Management of atopic dermatitis is always a topic of key interest for pediatricians because of the prevalence of this dermatologic disorder, its chronic nature, and its negative impact on quality of life.
Management of atopic dermatitis is always a topic of key interest for pediatricians because of the prevalence of this dermatologic disorder, its chronic nature, and its negative impact on quality of life. In his presentation “Update on Atopic Dermatitis,” Fred Ghali, MD, provided a therapeutic update on appropriate treating plans.
Ghali reminded clinicians that topical corticosteroids remain the cornerstone of treatment for this inflammatory skin disease. When clinicians treat atopic dermatitis, their choice of a topical corticosteroid should take into account the severity and location of involved skin. However, to optimize safety, patients and their families must be told that the corticosteroid is not an all-in-one anti-inflammatory/moisturizer, and once a satisfactory response is achieved, the steroid regimen should be adjusted to intermittent use.
Topical calcineurin inhibitor (TCI) treatment offers another modality for controlling inflammation. Accumulating data support the safety of TCIs with judicious use. Nevertheless, the prescribing information for these products still features a black box warning and pediatricians are advised to adhere to the labeling and prescribe a TCI as second-line therapy for short-term and noncontinuous treatment.
Recent discoveries on the role of epidermal barrier dysfunction in the pathogenesis of atopic dermatitis have provided a foundation for the development of barrier repair moisturizer products containing ceramide and other lipids. While useful in theory and in clinical experience, Ghali noted there remains little evidence establishing these products as superior to more traditional moisturizers.
Secondary staphylococcal infections continue to present a therapeutic challenge in managing atopic dermatitis. Pediatricians should be aware of the most recent clinical practice guidelines from the Infectious Diseases Society of America on treatment of methicillin-resistant Staphylococcus aureus infections, but also be knowledgeable about the use of dilute bleach baths and products containing sodium hypochlorite as a means for minimizing skin colonization with S aureus. Patients with severe atopic dermatitis refractory to the aforementioned standard treatments may be candidates for systemic immunosuppressive therapy. However, in many cases, brief use of wet wrap therapy may augment the effects of a topical corticosteroid and mitigate the need for potent systemic medications.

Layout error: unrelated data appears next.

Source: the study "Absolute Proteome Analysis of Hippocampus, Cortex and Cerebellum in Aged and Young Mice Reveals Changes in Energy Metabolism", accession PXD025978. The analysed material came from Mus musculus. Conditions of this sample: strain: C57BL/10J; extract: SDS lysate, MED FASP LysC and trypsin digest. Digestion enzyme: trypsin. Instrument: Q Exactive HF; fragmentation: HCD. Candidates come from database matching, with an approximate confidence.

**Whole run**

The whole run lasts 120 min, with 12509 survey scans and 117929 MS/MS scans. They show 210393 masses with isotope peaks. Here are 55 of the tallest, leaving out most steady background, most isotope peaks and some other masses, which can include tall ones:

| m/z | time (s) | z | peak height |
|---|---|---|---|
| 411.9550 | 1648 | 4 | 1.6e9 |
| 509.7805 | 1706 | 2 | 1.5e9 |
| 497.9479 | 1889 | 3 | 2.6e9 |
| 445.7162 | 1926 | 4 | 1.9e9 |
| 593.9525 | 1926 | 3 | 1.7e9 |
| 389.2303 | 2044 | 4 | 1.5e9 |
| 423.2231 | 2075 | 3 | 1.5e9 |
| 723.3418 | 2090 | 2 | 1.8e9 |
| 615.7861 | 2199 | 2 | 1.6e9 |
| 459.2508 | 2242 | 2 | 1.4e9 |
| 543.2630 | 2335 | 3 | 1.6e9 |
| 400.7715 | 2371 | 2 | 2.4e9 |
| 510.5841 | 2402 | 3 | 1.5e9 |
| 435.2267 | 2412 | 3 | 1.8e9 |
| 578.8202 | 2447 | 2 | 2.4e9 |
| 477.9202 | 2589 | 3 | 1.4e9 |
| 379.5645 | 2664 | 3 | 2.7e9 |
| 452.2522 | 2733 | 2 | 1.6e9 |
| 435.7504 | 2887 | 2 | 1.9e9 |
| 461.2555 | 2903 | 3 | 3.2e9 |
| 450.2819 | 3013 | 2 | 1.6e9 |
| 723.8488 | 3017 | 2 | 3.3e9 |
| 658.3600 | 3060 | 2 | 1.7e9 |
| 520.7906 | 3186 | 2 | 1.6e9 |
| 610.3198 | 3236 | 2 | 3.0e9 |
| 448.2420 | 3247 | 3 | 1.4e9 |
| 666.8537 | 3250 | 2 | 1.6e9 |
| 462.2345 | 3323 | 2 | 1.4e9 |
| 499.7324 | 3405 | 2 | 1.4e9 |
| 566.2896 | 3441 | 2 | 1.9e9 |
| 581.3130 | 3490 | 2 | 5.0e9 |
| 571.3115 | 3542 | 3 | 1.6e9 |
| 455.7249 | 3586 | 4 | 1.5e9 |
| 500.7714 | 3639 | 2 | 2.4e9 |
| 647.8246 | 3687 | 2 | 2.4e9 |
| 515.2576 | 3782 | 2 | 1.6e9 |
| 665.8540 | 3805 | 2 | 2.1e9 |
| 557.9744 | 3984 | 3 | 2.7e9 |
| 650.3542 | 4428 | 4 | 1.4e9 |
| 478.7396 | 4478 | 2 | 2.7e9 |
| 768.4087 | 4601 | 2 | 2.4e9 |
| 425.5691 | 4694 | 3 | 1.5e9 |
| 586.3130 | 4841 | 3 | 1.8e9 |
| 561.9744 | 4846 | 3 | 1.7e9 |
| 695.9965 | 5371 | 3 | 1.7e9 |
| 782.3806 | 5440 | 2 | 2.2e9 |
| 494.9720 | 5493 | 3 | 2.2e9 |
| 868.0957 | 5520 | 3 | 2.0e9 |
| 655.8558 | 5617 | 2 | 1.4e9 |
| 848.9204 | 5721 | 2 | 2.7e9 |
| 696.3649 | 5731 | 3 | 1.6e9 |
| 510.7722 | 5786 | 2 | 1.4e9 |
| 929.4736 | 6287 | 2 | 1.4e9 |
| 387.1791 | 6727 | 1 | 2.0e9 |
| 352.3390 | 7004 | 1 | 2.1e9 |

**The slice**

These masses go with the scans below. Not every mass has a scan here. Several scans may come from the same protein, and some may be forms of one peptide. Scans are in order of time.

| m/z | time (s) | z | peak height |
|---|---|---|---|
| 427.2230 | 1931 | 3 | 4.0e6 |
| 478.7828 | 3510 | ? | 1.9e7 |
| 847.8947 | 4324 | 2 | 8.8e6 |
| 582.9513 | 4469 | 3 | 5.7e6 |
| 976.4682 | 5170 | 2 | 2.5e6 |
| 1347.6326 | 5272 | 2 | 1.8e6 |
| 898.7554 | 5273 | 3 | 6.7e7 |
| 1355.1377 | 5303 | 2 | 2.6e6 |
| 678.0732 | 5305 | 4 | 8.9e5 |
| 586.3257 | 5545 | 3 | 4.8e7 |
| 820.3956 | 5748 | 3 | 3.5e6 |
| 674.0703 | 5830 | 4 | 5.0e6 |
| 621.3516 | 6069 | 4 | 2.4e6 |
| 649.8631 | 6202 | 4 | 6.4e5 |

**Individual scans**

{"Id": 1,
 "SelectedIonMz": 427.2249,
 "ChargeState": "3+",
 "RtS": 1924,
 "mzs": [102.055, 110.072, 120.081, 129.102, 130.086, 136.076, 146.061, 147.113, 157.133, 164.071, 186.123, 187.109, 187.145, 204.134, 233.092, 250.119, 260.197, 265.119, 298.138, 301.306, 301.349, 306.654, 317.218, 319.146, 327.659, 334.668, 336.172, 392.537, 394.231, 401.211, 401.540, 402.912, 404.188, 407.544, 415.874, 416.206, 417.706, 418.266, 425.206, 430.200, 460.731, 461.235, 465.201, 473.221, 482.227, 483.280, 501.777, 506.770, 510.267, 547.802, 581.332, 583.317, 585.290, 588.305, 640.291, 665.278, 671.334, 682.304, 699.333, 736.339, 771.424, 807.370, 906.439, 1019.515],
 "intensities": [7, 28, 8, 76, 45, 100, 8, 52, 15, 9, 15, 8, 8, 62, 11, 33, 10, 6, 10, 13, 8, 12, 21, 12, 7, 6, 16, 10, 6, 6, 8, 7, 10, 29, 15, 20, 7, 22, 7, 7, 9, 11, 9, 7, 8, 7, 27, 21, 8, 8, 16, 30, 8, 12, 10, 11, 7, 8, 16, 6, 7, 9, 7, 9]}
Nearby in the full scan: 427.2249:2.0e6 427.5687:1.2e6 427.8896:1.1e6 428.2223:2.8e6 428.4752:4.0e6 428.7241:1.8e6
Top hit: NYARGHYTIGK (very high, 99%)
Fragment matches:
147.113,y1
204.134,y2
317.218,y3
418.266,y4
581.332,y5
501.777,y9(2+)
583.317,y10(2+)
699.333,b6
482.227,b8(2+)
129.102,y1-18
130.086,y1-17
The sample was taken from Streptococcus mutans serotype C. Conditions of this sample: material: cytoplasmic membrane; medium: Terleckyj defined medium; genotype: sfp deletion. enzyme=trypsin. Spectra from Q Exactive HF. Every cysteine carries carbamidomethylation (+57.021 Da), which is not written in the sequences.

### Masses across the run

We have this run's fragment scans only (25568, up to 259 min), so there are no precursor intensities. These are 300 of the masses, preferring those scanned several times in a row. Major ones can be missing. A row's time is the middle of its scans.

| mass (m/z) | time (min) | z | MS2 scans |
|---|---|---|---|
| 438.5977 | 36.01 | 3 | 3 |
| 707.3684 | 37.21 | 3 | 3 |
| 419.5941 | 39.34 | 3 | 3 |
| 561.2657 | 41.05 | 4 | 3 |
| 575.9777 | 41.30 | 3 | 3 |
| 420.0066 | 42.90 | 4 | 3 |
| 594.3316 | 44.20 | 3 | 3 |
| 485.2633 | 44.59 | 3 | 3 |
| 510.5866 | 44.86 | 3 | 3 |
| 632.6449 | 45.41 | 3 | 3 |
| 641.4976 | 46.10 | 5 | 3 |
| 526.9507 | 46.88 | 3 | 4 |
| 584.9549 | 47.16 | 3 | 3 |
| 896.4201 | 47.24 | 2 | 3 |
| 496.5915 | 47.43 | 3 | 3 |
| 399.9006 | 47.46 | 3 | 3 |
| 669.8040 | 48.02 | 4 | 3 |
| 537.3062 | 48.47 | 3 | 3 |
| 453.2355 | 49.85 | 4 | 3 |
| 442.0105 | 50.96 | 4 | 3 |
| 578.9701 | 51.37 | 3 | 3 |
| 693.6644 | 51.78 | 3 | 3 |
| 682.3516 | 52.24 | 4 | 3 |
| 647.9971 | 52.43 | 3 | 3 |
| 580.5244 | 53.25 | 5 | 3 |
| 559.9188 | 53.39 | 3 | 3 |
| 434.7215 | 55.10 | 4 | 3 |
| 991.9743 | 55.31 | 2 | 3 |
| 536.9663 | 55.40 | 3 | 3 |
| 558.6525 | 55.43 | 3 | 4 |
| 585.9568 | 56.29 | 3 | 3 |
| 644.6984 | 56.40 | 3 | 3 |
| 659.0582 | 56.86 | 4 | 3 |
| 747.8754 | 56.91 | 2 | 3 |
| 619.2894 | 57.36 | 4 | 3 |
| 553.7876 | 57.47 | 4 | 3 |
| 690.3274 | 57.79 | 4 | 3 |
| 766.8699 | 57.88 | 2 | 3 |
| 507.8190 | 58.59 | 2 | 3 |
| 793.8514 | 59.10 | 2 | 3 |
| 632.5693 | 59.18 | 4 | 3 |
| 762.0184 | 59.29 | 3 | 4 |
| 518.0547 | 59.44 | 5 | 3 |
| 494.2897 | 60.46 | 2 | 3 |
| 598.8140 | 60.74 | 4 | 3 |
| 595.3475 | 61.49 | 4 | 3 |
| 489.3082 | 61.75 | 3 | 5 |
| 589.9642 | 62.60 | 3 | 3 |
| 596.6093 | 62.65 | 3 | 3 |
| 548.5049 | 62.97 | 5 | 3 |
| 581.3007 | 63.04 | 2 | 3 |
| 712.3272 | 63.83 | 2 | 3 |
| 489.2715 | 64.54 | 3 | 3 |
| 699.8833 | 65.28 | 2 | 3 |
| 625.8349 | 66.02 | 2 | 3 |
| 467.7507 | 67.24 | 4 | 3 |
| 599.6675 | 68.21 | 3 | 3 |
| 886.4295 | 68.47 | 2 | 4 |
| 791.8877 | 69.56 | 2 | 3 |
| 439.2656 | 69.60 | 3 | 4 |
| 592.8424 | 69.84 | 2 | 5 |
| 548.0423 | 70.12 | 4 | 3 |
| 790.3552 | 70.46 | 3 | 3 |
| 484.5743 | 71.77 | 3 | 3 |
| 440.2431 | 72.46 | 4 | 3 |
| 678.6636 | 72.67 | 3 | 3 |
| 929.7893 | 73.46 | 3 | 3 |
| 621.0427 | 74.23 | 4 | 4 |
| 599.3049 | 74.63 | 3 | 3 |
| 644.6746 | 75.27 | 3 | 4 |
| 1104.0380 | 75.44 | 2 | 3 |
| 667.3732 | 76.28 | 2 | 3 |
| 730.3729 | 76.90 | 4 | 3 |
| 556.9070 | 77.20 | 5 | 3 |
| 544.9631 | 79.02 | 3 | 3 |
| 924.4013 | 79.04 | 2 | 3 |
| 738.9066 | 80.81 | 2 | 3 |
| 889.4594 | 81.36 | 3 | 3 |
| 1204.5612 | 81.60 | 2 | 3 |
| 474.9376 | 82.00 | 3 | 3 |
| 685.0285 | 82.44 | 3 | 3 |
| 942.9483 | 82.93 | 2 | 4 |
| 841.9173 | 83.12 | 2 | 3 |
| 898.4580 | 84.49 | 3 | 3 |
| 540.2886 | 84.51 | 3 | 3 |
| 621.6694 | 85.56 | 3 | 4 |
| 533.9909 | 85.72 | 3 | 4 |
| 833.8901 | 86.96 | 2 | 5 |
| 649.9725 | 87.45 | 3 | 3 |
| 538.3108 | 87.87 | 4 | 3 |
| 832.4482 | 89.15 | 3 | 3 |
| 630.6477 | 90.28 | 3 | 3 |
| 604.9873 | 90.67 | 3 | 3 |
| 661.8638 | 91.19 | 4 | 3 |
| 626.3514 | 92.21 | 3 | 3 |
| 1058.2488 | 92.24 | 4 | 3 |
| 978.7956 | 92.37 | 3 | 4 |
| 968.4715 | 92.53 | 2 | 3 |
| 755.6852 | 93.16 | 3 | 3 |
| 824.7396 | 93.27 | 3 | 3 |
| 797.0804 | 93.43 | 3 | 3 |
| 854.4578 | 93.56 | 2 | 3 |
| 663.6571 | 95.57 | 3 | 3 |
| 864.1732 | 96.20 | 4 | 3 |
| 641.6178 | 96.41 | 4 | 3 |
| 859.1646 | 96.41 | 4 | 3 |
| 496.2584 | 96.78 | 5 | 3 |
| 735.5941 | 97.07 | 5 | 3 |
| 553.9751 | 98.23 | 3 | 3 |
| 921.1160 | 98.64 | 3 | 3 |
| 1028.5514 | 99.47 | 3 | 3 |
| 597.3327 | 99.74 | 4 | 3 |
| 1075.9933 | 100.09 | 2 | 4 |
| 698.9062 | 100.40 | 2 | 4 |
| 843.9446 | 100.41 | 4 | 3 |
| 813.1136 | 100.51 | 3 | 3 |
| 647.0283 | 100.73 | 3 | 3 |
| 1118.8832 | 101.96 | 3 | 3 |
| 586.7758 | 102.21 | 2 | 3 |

Fred Ghali, MD, FAAP, is clinical associate professor of dermatology at the University of Texas Southwestern Medical School and Baylor Medical Center, Dallas.
This discussion on atopic dermatitis (aka, eczema) is timely with its prevalence in early childhood approaching 20% in industrialized countries and the peak season for eczema in North America fast approaching. Fortunately, science has caught up to atopic dermatitis, so bench research has finally provided us with a better understanding of the pathogenesis and management of the complex disorder.
Most children with atopic dermatitis present with mild to moderate disease that can be readily managed in the pediatric office. Early diagnosis is critical but may be elusive. The clinician must recognize the recurrent and persistent clinical findings and the clinical patterns that evolve with increasing age, from a predilection for involvement of the face and all exposed areas in infants; extensor extremity involvement in preschoolers; flexural disease in school-aged children; and hand and foot involvement in adolescents. Associated findings including ichthyosis vulgaris, keratosis pilaris, prurigo nodularis, pityriasis alba, eyelid folds, and an atopic family history may provide clues.
Once the diagnosis is established, the primary care provider must outline a reasonable personalized treatment plan including recognition and avoidance of triggers, irritants, and allergens; aggressive maintenance of general skin integrity with protective clothing, emollients, and gentle cleansing agents; and the judicious use of anti-inflammatory agents including topical steroids and topical calcineurin inhibitors. What better person to design a plan that takes into account the special sensitivities of patients than the primary care clinician working in the medical home model? Ghali addresses all these issues and provides guidelines for when to ask for help from your friendly neighborhood dermatologist or pediatric dermatologist.
Finally, stay tuned for a formal clinical report on atopic dermatitis from the AAP that should be published later this year.
Bernard A. Cohen, MD, is director, Pediatric Dermatology and Cutaneous Laser Center, and associate professor of pediatrics and dermatology, Johns Hopkins University School of Medicine, Baltimore, Maryland. He also is a physician contributing editor for Contemporary Pediatrics.